‘Decisive’ Decade in Climate Change Fight Needs Lending Surge

A surge in private lending for renewable energy projects this decade is key to meeting global targets to limit the rise of temperatures worldwide, according to the International Renewable Energy Agency.

Governments and companies are working to cut greenhouse-gas emissions and limit the increase in global temperatures to 1.5 degrees celsius. To reach that, Irena, the United Nations climate change and renewable energy adviser based in Abu Dhabi, estimates that private lenders and capital markets will have to boost funding for renewable energy projects nearly fourfold this decade to about $3.2 trillion a year.

Markets are already pushing a shift to renewables as costs for projects such as solar and wind power have fallen while demand for energy from carbon-emitting sources has dropped, according to Irena Director General Francesco La Camera. Oil demand has already peaked and construction of power plants using renewable energy sources are consistently outpacing additions of generators using traditional fuels, he said.

“The changes we are seeing are structural,” La Camera said in an interview. “This decade will be decisive” in ensuring that the shift to cleaner energy is implemented.

Even last year, when global economies were hit with the shock of coronavirus, the number of renewable energy facilities that power producers built was more than four times greater than the amount of capacity added at plants using fossil fuels or nuclear technology. Installed generation capacity of renewables reached a record 260 gigawatts in 2020, according to Irena.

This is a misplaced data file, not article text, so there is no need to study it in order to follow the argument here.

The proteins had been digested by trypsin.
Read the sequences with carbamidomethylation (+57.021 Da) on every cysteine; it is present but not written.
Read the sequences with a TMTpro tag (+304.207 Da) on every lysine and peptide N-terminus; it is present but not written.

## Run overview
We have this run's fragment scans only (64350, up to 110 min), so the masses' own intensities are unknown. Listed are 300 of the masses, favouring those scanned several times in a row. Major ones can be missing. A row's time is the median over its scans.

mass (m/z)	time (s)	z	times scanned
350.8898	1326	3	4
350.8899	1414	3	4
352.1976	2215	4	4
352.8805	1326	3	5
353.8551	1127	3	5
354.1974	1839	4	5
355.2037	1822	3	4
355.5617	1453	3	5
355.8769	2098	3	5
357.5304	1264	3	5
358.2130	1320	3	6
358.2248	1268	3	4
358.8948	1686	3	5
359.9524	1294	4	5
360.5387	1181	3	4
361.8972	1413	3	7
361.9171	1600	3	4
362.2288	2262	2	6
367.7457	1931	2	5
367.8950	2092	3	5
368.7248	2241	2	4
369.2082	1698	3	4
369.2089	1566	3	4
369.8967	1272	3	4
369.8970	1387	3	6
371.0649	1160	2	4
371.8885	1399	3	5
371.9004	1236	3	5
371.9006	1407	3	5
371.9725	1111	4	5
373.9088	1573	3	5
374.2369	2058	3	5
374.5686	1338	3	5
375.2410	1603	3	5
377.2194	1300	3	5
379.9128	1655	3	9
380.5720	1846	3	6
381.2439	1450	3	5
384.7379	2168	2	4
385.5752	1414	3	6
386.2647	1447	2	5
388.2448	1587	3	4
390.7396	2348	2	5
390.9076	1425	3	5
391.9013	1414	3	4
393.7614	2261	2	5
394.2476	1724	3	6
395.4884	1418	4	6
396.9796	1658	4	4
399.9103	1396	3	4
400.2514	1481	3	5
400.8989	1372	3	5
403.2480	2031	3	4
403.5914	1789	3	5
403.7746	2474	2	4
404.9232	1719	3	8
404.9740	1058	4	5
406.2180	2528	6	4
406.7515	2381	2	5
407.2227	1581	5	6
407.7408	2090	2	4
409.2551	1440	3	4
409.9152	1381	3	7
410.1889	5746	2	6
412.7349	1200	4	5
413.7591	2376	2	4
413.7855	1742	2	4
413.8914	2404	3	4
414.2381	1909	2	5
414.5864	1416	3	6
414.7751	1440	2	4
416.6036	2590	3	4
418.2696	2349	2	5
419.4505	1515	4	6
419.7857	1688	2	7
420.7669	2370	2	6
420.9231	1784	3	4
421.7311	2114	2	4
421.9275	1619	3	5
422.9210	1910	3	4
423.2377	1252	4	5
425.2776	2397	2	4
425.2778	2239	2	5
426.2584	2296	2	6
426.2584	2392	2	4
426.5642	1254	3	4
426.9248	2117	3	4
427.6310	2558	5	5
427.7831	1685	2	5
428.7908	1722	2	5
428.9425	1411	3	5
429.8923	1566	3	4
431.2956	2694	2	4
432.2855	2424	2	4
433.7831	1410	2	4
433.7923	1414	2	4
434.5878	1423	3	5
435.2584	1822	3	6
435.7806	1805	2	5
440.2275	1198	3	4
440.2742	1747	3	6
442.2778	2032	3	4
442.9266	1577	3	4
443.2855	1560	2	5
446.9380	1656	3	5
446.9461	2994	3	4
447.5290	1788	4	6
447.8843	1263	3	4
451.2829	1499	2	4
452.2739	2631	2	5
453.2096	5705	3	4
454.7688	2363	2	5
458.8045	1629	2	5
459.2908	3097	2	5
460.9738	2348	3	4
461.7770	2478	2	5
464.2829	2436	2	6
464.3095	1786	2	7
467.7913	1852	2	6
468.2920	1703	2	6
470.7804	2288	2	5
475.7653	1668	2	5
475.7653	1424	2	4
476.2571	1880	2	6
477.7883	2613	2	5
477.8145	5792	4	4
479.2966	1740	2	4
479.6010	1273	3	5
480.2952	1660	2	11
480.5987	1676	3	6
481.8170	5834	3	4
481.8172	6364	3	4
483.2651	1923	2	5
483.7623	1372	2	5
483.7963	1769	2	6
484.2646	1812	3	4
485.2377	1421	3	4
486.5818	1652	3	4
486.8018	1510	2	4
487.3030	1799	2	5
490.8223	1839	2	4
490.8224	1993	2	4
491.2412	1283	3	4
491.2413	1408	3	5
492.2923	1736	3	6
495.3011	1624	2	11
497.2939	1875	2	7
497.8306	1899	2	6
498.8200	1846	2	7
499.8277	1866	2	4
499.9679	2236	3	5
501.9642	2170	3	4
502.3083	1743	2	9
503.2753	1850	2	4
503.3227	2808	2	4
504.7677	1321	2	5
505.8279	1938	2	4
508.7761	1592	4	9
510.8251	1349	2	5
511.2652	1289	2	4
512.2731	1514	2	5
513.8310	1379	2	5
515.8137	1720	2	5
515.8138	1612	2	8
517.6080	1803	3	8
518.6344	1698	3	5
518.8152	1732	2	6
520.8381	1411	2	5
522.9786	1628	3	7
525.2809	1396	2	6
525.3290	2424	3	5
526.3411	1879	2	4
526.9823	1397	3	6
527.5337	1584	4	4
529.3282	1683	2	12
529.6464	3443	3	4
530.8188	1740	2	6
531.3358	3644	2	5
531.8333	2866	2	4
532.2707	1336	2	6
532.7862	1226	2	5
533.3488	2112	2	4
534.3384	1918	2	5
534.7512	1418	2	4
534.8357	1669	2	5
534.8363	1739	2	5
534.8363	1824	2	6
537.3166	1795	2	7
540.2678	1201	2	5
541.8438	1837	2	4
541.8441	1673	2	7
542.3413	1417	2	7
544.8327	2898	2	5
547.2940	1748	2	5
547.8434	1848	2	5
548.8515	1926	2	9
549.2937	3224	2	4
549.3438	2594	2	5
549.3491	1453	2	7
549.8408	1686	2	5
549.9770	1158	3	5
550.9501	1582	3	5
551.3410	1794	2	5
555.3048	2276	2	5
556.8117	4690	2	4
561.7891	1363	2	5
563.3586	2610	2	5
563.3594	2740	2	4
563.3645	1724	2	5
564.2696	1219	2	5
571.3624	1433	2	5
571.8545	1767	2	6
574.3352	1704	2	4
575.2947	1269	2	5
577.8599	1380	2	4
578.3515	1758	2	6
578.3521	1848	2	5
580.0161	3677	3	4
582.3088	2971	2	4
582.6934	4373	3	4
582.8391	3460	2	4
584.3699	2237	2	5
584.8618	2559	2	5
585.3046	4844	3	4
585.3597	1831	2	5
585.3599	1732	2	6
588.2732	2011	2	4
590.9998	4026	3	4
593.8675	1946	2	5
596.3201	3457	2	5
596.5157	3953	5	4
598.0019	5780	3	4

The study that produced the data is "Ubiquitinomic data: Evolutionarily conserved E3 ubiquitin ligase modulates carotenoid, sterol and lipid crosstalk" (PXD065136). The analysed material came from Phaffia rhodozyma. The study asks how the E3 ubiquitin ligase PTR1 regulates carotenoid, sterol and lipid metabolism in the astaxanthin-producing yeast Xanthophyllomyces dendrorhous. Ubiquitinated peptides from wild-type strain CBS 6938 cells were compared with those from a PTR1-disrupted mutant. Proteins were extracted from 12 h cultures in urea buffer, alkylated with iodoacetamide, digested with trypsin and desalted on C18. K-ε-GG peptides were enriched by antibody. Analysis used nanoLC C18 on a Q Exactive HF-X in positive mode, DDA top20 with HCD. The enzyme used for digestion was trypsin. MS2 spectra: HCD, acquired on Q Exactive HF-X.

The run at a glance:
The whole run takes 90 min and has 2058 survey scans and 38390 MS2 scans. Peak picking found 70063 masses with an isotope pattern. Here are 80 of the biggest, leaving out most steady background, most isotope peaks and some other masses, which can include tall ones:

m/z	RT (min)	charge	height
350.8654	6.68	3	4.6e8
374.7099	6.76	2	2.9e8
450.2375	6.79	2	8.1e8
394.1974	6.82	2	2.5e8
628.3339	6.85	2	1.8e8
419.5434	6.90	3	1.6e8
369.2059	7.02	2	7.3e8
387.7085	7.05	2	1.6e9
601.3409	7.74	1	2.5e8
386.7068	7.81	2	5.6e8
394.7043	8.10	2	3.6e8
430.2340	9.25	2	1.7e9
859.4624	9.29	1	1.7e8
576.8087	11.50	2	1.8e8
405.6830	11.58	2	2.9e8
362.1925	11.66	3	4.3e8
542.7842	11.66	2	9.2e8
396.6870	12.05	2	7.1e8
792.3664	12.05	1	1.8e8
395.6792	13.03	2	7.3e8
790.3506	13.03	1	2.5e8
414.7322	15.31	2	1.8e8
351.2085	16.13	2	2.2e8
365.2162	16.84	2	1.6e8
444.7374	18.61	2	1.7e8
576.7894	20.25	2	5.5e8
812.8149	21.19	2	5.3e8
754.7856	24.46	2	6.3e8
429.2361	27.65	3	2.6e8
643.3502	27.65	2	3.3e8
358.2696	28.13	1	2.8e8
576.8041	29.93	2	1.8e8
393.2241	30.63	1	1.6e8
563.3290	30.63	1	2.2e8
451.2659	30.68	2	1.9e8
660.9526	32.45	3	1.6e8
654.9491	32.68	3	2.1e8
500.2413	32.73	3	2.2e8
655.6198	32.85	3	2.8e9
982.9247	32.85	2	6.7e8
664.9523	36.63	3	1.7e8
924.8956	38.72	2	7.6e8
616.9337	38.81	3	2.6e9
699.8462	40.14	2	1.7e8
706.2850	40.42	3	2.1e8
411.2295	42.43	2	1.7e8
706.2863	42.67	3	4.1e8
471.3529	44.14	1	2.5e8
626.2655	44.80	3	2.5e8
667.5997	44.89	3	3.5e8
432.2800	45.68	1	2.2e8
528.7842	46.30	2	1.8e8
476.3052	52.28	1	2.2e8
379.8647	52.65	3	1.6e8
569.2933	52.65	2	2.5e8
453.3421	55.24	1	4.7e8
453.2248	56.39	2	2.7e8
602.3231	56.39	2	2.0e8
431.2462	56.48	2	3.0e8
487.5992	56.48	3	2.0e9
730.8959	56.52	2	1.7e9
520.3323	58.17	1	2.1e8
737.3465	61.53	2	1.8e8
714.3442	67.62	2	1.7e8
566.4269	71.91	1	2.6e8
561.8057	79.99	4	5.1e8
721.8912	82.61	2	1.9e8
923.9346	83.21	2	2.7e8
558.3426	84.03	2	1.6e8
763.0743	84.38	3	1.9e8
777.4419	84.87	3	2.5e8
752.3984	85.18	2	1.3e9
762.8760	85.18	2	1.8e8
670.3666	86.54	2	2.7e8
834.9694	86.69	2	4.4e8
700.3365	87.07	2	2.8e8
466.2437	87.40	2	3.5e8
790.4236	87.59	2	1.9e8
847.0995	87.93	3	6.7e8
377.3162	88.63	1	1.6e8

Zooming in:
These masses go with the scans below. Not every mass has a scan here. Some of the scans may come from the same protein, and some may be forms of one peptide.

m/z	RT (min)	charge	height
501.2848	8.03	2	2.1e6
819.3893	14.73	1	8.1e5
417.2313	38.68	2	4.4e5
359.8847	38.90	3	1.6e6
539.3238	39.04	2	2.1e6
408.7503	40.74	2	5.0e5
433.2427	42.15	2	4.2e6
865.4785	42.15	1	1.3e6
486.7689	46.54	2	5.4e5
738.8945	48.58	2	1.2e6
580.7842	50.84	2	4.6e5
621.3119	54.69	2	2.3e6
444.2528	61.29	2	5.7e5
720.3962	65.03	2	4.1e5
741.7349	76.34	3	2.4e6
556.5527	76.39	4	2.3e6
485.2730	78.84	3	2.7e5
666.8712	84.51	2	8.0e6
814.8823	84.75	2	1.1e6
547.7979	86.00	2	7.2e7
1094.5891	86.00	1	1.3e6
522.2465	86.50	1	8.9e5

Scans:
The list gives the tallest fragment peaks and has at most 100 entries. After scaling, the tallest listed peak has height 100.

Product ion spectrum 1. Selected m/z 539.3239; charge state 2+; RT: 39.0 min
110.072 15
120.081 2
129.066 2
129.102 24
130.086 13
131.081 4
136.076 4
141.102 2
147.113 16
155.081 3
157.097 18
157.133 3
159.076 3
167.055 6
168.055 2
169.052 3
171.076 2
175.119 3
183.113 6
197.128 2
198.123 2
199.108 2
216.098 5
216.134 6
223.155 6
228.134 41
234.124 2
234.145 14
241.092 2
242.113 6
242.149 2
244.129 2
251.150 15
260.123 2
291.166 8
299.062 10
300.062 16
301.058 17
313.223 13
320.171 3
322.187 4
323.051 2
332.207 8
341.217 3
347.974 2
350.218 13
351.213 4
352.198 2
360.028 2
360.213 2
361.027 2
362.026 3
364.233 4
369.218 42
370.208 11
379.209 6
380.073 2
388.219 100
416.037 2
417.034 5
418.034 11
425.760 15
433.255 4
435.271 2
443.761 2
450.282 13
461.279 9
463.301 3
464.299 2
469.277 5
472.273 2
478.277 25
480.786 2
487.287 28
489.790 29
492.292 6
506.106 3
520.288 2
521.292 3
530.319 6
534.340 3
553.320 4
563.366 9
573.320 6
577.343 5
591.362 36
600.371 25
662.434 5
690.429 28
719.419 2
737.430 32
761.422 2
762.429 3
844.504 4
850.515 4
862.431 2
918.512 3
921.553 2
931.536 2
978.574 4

Governments and lenders need to reduce financing to fossil-fuel energy projects while eliminating subsidies for those traditional types of energy, Irena said in its World Energy Transitions Outlook report being released Wednesday. Spending by governments would have to nearly double to about $780 billion annually over the period through 2050 to help drive that change, Irena said.

That government financing will be key to giving private lenders the confidence to provide the needed investment to the energy transitions, La Camera said.

The extra spending will likely have financial benefits. Added costs of $33 trillion incurred over the next three decades will result in savings of between $61 trillion to $164 trillion due to the lack air pollution and the negative affects of climate change, Irena said.

©2021 Bloomberg L.P.

BQ Install

Bloomberg Quint

Add BloombergQuint App to Home screen.